Published Monday 12th December 2016

The Bishop of Hereford, the Right Reverend Richard Frith, recently visited St Michael’s where he was given a tour of the Hospice buildings.

Following the visit he wrote about us in his ‘Talking Point’ column in the Hereford Times.

Here’s his column in full.

“St Michael’s Hospice is a well known, much appreciated part of the community. I was recently privileged to visit there and to meet staff, volunteers and patients. And I was very impressed.

The Hospice hardly needs promoting as it has a deservedly high reputation, but I do want to reflect on my visit to St Michael’s and on hospices in general.

Although the word “hospice” goes back many centuries, the hospice movement as such in the UK goes back to 1967 and the pioneering work of Dame Cicely Saunders. She founded St Christopher’s Hospice in London, with a commitment to a combination of science, care and sharing of experience.

In the words of the history of St Christopher’s, “a holistic approach, caring for a patient’s physical, spiritual and psychological wellbeing, marked a new beginning, not only for the care of the dying but for the practice of medicine as a whole”.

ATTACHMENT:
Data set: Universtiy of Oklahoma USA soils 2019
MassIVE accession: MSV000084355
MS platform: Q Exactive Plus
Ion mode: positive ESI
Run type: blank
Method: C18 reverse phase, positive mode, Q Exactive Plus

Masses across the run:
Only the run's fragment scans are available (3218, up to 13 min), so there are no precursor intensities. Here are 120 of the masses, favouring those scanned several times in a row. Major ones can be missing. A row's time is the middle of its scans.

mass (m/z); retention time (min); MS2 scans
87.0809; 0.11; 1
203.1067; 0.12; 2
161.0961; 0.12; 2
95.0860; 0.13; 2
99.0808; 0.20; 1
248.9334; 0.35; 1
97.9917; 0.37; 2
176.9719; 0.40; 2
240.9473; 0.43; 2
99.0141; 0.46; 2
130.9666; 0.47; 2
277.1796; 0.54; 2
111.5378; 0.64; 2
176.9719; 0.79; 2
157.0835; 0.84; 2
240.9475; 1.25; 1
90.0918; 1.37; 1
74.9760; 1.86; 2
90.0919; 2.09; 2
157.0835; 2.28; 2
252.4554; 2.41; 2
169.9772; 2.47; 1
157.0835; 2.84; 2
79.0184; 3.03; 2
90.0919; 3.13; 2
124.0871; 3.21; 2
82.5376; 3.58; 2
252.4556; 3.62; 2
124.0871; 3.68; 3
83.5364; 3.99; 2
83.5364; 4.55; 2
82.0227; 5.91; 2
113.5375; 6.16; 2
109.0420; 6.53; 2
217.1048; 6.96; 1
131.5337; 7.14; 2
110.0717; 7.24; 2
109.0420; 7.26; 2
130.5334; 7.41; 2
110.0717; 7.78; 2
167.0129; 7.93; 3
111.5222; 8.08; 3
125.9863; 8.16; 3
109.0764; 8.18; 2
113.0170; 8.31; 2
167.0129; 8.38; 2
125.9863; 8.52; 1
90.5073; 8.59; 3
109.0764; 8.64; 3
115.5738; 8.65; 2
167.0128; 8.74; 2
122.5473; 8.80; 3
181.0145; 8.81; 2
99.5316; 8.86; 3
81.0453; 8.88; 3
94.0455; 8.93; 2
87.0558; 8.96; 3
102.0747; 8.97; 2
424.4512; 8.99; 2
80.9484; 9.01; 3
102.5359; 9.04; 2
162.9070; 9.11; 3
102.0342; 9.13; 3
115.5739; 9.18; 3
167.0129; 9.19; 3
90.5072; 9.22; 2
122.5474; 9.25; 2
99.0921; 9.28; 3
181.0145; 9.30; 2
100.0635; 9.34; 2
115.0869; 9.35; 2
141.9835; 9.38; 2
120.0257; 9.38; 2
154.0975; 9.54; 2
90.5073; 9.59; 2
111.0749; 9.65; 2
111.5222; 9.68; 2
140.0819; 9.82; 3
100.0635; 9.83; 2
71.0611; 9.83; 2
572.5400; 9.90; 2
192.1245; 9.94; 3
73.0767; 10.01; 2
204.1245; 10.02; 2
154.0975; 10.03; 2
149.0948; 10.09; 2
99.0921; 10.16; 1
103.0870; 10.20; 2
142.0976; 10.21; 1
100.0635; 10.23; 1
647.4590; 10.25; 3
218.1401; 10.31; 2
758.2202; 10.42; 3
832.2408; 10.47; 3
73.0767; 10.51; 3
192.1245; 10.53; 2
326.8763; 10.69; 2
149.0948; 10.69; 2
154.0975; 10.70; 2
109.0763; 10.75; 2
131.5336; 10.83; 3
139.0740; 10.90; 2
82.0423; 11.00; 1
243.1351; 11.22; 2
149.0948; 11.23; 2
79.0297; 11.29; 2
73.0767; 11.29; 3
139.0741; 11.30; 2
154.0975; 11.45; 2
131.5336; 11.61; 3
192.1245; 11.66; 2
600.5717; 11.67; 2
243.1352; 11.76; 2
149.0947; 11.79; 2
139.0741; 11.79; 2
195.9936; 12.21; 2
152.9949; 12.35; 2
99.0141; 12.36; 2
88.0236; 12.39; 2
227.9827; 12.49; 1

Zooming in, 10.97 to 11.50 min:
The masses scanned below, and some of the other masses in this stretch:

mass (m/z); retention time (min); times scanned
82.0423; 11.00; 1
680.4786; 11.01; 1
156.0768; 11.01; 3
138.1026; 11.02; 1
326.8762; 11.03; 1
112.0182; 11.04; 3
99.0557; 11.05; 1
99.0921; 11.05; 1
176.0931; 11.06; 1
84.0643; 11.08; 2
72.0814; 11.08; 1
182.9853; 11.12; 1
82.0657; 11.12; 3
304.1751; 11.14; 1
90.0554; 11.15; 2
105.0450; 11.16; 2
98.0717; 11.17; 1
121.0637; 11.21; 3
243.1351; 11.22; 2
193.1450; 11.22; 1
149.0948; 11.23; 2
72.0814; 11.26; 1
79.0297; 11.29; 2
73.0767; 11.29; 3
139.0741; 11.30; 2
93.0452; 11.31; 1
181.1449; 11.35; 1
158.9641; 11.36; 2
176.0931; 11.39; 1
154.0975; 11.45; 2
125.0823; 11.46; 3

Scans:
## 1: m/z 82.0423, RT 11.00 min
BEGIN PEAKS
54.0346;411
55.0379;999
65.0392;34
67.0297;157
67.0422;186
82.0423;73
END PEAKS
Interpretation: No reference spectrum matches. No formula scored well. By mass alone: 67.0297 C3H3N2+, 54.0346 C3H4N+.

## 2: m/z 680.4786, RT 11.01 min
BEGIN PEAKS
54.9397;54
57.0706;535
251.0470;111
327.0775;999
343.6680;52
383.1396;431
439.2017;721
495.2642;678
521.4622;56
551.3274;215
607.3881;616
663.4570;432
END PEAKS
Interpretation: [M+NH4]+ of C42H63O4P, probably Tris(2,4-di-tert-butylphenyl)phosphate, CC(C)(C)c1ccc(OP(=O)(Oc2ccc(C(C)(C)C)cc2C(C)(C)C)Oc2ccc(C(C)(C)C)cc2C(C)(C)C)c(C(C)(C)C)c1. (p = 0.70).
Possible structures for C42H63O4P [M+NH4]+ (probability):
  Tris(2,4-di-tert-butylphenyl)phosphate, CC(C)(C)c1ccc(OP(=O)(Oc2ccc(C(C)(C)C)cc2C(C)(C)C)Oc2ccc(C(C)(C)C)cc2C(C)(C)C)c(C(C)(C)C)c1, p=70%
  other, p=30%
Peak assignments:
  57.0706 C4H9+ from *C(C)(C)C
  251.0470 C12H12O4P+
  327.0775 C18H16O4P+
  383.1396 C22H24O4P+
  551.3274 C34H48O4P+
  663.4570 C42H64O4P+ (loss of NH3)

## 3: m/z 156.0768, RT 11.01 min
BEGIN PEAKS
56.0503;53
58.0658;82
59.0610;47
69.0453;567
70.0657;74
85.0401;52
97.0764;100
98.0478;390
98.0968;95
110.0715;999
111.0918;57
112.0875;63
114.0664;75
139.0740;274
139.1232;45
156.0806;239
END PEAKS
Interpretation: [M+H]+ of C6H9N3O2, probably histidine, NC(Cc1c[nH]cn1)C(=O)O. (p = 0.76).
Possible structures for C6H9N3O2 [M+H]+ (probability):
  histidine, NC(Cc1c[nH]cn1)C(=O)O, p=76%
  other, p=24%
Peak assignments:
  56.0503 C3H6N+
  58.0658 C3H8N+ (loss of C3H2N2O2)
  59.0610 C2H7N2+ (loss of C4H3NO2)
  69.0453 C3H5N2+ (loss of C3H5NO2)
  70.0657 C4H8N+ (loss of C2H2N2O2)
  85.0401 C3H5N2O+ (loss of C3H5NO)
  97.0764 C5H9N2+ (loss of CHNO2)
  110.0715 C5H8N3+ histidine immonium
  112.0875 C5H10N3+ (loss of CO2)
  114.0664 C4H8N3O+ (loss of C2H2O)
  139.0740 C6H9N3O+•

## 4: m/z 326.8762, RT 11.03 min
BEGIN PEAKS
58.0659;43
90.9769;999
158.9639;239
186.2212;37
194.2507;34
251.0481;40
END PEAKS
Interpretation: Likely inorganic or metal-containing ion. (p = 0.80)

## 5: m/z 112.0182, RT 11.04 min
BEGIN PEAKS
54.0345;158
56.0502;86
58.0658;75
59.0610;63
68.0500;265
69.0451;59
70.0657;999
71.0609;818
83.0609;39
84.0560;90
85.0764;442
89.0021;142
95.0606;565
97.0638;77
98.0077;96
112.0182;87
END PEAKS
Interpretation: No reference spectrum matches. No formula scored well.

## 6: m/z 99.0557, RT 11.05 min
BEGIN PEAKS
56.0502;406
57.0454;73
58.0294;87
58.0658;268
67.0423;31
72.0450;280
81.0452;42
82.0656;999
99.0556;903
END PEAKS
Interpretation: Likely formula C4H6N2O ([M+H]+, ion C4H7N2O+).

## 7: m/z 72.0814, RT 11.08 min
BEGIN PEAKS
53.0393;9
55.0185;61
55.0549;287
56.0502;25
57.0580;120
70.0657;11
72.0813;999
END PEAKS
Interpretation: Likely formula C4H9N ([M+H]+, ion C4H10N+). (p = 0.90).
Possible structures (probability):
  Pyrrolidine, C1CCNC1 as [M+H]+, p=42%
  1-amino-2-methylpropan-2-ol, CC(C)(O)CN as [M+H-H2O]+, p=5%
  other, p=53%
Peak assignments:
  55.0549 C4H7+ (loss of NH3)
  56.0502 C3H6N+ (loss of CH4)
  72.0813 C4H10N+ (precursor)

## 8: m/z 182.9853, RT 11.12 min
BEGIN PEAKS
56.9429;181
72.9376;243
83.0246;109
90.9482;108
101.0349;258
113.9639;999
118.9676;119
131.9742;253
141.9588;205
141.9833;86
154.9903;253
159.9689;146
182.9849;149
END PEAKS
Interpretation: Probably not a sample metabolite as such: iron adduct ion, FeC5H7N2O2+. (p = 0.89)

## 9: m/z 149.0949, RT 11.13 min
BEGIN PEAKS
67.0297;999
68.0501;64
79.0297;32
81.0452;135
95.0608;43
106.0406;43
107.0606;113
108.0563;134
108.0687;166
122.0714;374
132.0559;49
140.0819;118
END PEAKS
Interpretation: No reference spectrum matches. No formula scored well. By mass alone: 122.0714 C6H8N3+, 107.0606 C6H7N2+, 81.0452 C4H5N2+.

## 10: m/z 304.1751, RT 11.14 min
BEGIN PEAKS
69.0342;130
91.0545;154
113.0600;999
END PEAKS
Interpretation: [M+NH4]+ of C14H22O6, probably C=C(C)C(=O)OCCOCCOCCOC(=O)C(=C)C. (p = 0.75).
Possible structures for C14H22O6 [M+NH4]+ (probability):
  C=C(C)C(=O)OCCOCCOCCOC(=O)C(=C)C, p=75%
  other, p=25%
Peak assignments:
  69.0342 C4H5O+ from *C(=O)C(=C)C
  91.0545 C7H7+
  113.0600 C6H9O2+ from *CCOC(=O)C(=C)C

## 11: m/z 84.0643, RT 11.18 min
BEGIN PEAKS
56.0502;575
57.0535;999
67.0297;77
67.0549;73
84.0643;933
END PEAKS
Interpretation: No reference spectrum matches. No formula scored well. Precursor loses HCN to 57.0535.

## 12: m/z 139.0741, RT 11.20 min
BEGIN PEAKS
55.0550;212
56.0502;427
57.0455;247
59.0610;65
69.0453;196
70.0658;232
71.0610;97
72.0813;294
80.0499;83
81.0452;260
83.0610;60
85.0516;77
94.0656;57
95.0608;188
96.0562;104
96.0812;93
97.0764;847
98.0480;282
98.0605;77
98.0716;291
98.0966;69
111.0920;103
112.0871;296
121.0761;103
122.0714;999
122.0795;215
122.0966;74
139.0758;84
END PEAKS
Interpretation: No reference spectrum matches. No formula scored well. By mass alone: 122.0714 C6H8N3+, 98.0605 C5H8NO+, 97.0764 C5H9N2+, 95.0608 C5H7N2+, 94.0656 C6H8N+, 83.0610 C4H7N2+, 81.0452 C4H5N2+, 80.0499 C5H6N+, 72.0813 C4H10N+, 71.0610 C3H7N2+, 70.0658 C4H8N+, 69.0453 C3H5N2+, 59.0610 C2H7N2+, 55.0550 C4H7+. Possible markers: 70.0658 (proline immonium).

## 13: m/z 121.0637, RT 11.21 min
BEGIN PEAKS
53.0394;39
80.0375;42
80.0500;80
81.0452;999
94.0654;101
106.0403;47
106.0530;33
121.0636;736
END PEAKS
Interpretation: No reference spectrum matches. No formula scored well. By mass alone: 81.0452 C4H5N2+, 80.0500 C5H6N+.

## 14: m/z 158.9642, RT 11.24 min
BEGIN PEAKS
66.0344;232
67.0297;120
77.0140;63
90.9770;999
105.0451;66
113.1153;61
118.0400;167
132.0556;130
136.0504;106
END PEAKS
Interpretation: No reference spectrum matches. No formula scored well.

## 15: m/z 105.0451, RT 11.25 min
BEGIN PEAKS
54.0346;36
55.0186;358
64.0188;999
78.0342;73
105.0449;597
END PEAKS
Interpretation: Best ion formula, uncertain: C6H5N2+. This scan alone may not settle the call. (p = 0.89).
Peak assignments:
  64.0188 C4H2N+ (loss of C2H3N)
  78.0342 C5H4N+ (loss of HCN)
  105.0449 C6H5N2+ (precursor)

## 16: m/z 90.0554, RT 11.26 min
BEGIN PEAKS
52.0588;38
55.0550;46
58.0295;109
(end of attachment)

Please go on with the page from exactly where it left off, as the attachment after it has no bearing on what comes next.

As a result, the way people are treated when faced with a life-limiting illness has been changed forever. The principles underlying hospices, and which I saw being lived out at St Michael’s, are widely applicable beyond the confines of the hospice itself.

First, there is the care for each individual patient as a unique person. There is much emphasis on the particular needs of each person, involving not only their medical condition, but also their family circumstances, personalities, and their likes and dislikes. Attention to detail can make all the difference.

Secondly, there is what the hospice says to us, implicitly and explicitly, about our own mortality. Clearly there is much sadness around death and the loss of loved ones.

Nobody is trying to deny that.

But the hospice also has a great sense of realism and hope. The hospice movement is rooted in Christian faith, but is absolutely for those of all faiths and none.

I am encouraged too by the development of Gravetalk, gatherings arranged by churches where people can talk about death, dying and funerals.
Perhaps it sounds disturbingly macabre, but the conversations are in fact encouraging, honest and helpful to people of all ages.

It was always said that the three unmentionable subjects in polite company were politics, sex and death. There is now certainly plenty of talk about the first two – I’m encouraged that Gravetalk may be catching up.”